on 18 April 2014
Frances Kearney's photographs ask questions of the viewer. In her book `Running Wild' she asks us to think about children and their place in nature, in the man-made world and in the hinterland of ghostly spaces we have no names for. Without being didactic, she forces us to confront uncomfortable places in which girls are left to fend for themselves, to create or perhaps to dream, unwatched, unchaperoned and unaware for the first time in their lives. Are they the last people on the planet or the first? This latter question brings up Kearney's link to J.G. Ballard whose work has influenced her use of nature and narrative.
I have been following Kearney's work for about six years. As a woman, and someone who identifies as a feminist, I find her photographs intriguing and visually alluring. So much art that deals with women's identities suffers from being reduced or simplified by its own subject matter. Yet, like the characters in the stories of Alice Munro, Kearney's girls represent something much more than a reductivist view of young women and how they should act, they represent the human in us, the visceral, probing life force that we all must tame in order to survive.
This beautifully produced book is necessary for anyone interested in where photography is now. Somehow Kearney has produced a body of work in which girls - the most watched and commented upon segment of our society - are perceived in moments of almost mundane reverie whilst somehow appearing completely unaware of their role as subjects/objects. These photos are beautiful, photographic conundrums. With the greatest control, Kearney has given us something very wild and almost dangerous. It is a stunning body of work and a wonderful book.
on 22 April 2014
I was thrilled to be given this book, after admiring a print of Frances Kearney’s on a friend’s wall. That image was beautiful, extraordinary – and huge: a photograph of a girl apparently balancing on a half-submerged drum in an unremarkable lake in a deserted landscape. It looked like a still from a film I wished I’d seen. Enigmatic and compelling, it instantly started stories running in my head. What had just happened? What was going to happen? The girl was poised on a knife edge of possibility. It might have been me, aged 11. I wanted to see more.
This book is just as intriguing. A collection of curious scenes, meticulously composed - and yet apparently glimpsed by chance and from a distance - of one or two girls in the middle of some obscure endeavour. They are physically lovely, but never cute. Frances Kearney has an uncanny knack for creating, in a single frame, a rich and complex world in which the viewer is drawn in to conjure their own narrative from intriguing and disparate elements. I only wish I had one on my wall, 5 feet wide.
on 18 April 2014
The photographs are remarkable - 'painterly' in composition but with a strong narrative element. The viewer feels that (s)he has been dropped into the middle of a story. In these beautifully constructed landscapes, the adult world (and all its works) is abandoned, and the natural world runs wild. These forgotten places are where the children (always girls) go to pursue their purposeful (but mysterious) tasks. One of the essays in the book - there are three very readable, useful essays - suggests that the girls are vulnerable. But to me, despite the remoteness of the locations, there is nothing threatening in these landscapes. The girls have chosen these places precisely because they are neglected, because the adult world has moved out of them. It is in these places which adults have no use for that the children can be properly themselves.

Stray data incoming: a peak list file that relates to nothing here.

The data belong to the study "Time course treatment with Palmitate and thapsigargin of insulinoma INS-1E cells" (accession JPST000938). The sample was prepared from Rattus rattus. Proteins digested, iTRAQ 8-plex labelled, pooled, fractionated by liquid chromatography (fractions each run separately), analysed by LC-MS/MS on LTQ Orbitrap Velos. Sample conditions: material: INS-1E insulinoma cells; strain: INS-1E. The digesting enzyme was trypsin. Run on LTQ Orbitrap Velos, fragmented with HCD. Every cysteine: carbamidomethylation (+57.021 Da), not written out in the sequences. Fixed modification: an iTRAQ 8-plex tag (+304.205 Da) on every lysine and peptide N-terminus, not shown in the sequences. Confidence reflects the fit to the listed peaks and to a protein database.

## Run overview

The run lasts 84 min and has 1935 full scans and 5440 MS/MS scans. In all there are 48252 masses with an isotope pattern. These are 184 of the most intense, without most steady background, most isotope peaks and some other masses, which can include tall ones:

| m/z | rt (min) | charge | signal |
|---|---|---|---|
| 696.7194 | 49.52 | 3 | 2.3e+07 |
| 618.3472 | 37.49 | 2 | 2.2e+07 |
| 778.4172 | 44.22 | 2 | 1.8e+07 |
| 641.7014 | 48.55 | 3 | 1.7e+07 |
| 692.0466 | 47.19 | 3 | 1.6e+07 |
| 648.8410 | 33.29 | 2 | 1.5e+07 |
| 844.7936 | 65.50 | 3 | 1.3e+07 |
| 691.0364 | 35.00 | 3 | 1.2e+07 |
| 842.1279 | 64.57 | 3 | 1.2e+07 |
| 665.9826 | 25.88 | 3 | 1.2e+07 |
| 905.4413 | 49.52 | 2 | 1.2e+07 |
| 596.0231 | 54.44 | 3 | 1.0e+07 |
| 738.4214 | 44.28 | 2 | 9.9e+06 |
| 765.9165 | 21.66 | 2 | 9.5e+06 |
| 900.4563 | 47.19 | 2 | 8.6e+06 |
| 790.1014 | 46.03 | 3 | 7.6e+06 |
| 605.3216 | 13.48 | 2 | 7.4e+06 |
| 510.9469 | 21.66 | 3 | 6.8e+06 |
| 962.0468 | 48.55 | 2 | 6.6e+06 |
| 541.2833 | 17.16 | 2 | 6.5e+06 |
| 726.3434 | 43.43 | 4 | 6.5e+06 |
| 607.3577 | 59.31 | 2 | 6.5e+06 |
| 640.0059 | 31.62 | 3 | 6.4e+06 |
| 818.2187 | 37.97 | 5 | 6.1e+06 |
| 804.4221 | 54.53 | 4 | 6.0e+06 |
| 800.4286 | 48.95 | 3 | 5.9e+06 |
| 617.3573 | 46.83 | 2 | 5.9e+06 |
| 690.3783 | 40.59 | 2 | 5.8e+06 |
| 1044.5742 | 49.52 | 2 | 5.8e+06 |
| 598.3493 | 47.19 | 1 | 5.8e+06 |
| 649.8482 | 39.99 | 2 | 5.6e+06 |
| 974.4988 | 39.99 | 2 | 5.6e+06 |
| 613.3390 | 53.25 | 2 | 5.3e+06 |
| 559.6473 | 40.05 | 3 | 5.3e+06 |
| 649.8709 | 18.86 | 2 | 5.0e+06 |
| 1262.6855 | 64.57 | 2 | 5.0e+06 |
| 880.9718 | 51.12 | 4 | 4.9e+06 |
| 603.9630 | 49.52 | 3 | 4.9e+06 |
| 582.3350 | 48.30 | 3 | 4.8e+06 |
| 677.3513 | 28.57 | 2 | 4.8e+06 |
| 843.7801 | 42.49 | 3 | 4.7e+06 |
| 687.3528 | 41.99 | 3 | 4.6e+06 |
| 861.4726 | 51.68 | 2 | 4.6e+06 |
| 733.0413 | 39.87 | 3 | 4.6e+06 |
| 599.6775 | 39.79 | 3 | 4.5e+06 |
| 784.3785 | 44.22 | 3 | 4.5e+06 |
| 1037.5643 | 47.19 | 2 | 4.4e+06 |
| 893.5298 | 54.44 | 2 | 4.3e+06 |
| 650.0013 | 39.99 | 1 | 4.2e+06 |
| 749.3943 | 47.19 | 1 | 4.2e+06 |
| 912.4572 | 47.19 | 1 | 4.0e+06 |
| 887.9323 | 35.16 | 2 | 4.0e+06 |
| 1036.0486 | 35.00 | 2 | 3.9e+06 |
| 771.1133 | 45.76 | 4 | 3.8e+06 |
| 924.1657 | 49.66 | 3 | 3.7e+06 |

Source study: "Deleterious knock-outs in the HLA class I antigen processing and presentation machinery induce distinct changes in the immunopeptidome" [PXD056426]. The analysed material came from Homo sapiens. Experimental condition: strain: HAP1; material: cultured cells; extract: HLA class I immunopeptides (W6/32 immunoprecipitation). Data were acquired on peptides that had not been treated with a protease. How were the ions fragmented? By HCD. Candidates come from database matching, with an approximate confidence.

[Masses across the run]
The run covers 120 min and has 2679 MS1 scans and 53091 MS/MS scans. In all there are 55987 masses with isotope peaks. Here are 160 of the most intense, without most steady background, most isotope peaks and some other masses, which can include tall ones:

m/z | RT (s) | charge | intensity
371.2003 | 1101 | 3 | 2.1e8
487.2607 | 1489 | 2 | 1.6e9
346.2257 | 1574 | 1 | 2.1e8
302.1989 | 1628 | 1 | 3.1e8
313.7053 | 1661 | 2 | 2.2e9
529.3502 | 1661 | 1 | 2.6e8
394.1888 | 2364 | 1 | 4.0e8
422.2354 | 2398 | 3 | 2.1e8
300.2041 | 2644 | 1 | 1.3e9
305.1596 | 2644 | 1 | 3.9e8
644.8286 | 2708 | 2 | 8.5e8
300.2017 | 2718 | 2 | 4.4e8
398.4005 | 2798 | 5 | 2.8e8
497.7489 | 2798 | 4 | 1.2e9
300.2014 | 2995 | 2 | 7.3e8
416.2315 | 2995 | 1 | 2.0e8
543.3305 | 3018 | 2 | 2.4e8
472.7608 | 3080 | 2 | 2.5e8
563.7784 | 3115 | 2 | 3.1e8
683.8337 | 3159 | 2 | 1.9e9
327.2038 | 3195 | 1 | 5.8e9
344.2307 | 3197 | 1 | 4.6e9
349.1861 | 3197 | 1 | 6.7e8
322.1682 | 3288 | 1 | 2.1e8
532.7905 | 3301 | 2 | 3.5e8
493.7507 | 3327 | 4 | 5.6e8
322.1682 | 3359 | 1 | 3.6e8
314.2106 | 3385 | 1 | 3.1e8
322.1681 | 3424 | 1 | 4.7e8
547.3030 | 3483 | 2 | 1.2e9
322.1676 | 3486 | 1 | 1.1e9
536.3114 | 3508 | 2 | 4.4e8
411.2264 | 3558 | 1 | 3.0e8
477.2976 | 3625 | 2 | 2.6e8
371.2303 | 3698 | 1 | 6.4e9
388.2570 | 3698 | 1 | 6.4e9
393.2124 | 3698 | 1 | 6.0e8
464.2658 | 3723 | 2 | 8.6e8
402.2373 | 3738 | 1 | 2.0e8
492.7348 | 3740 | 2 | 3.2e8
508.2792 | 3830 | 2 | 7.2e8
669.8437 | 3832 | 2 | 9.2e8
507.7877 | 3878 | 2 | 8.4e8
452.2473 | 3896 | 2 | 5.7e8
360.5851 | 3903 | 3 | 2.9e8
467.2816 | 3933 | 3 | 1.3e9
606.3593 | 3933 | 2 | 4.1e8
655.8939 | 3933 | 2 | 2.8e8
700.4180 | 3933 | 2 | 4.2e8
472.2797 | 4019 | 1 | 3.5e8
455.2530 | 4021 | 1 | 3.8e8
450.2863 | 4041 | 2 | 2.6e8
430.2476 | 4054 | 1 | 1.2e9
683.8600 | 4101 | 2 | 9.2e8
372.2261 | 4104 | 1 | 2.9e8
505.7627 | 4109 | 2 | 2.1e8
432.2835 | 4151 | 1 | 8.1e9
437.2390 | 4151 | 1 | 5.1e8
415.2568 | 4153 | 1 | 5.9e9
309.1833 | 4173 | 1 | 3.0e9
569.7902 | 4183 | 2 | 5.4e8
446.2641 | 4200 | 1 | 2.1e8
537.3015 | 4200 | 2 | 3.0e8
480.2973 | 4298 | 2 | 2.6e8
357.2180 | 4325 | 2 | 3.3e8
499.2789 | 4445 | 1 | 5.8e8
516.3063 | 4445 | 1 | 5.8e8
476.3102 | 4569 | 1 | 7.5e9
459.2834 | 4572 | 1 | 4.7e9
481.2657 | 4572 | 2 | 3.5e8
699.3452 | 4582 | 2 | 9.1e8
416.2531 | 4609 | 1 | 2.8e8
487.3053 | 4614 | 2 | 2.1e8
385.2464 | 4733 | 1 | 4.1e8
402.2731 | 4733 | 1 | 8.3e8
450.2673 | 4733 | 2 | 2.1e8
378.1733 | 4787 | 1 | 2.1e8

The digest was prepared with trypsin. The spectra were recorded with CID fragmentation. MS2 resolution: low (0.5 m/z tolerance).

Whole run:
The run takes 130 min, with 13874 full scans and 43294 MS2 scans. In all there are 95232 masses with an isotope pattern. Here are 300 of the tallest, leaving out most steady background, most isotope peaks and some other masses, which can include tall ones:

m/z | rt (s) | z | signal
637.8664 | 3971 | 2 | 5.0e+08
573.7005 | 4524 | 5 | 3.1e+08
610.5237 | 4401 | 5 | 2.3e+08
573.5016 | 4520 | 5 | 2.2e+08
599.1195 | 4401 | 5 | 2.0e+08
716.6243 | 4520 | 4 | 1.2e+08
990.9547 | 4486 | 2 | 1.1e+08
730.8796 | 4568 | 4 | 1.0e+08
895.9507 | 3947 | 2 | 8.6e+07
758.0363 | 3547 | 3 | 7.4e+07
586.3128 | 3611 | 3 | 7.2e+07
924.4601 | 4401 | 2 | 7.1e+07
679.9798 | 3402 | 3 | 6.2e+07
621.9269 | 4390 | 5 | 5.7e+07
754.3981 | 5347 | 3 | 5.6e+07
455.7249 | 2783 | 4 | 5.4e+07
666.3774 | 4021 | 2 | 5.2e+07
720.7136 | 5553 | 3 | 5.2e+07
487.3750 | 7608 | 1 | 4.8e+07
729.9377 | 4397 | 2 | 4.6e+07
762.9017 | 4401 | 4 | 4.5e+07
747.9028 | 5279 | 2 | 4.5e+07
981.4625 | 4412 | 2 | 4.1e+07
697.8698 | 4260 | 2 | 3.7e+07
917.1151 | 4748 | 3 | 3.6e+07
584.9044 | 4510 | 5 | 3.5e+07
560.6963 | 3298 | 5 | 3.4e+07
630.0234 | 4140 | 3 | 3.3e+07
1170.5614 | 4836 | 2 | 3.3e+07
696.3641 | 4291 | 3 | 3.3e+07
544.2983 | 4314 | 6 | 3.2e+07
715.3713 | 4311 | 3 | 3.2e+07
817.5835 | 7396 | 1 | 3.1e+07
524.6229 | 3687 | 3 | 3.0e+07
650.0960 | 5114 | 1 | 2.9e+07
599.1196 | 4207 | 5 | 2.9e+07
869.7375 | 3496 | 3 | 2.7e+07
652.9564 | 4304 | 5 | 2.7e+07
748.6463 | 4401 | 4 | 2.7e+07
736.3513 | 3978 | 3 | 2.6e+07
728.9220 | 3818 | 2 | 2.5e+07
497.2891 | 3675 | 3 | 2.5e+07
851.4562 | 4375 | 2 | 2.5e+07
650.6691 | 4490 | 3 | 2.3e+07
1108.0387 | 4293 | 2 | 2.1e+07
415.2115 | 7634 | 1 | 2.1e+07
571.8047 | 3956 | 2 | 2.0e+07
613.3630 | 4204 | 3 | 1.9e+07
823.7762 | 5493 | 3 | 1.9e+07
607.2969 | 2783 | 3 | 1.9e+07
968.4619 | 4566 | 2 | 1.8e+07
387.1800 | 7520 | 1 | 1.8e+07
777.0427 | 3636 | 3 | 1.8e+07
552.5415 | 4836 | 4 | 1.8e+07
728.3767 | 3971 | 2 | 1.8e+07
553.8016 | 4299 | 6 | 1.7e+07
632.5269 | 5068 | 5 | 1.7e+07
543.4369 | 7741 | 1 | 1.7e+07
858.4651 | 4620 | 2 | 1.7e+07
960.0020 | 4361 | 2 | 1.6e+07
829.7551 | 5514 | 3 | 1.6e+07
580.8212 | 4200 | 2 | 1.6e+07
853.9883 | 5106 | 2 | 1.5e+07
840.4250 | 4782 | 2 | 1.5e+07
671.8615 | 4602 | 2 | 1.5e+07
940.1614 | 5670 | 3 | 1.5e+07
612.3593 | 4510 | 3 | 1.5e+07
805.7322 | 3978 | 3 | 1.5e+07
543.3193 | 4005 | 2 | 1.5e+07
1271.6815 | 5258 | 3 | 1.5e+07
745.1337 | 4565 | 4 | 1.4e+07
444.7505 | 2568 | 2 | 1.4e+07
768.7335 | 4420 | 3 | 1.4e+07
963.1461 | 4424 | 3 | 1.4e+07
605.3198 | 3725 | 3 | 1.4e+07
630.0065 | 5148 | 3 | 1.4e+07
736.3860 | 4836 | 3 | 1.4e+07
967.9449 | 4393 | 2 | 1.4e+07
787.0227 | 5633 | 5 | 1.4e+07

This is a haunting set of photographs. I recommend the book, especially if you missed the exhibition.
on 20 April 2014
This handsome book raises many questions about childhood, past and present. In an era where there is much discussion about children spending too much time in front of screens as well as nostalgia about a freer, more active childhood versus the awful stories of school trips gone wrong and children going missing, the photographs in these books raise many questions. The images are beautiful in themselves - young girls in natural and slightly unnatural settings - shot with beautiful light and a haunting quality. But they are extremely thought-provoking: are the girls playing? In danger? Happy? Safe? It's the perfect combination for a 'coffee table' book - the photographs captivating enough to merit just spending time looking through them, but engaging and provoking enough to want to make time to read the accompanying essays.
on 27 April 2014
This is a beautiful, thoughtful and contemplative book which also somehow manages to be dystopian and eerie. The technical skill on display is beyond doubt, but it is the composition which really sticks in the memory. This wasn't my childhood, by gender, era or location, but it resonates at a shared, unconscious level and is powerfully effective. A wonderful book and highly recommended.
on 12 April 2014
This book brings together a wonderful set of photographs which are all compelling in their depiction of childhood dreams, fantasies and behaviour. The pictures sit somewhere between being completely natural and staged like a filmset. In real life the photographs are even better, but this collection is a very useful overview of Kearney's work - and has good contextualising essays.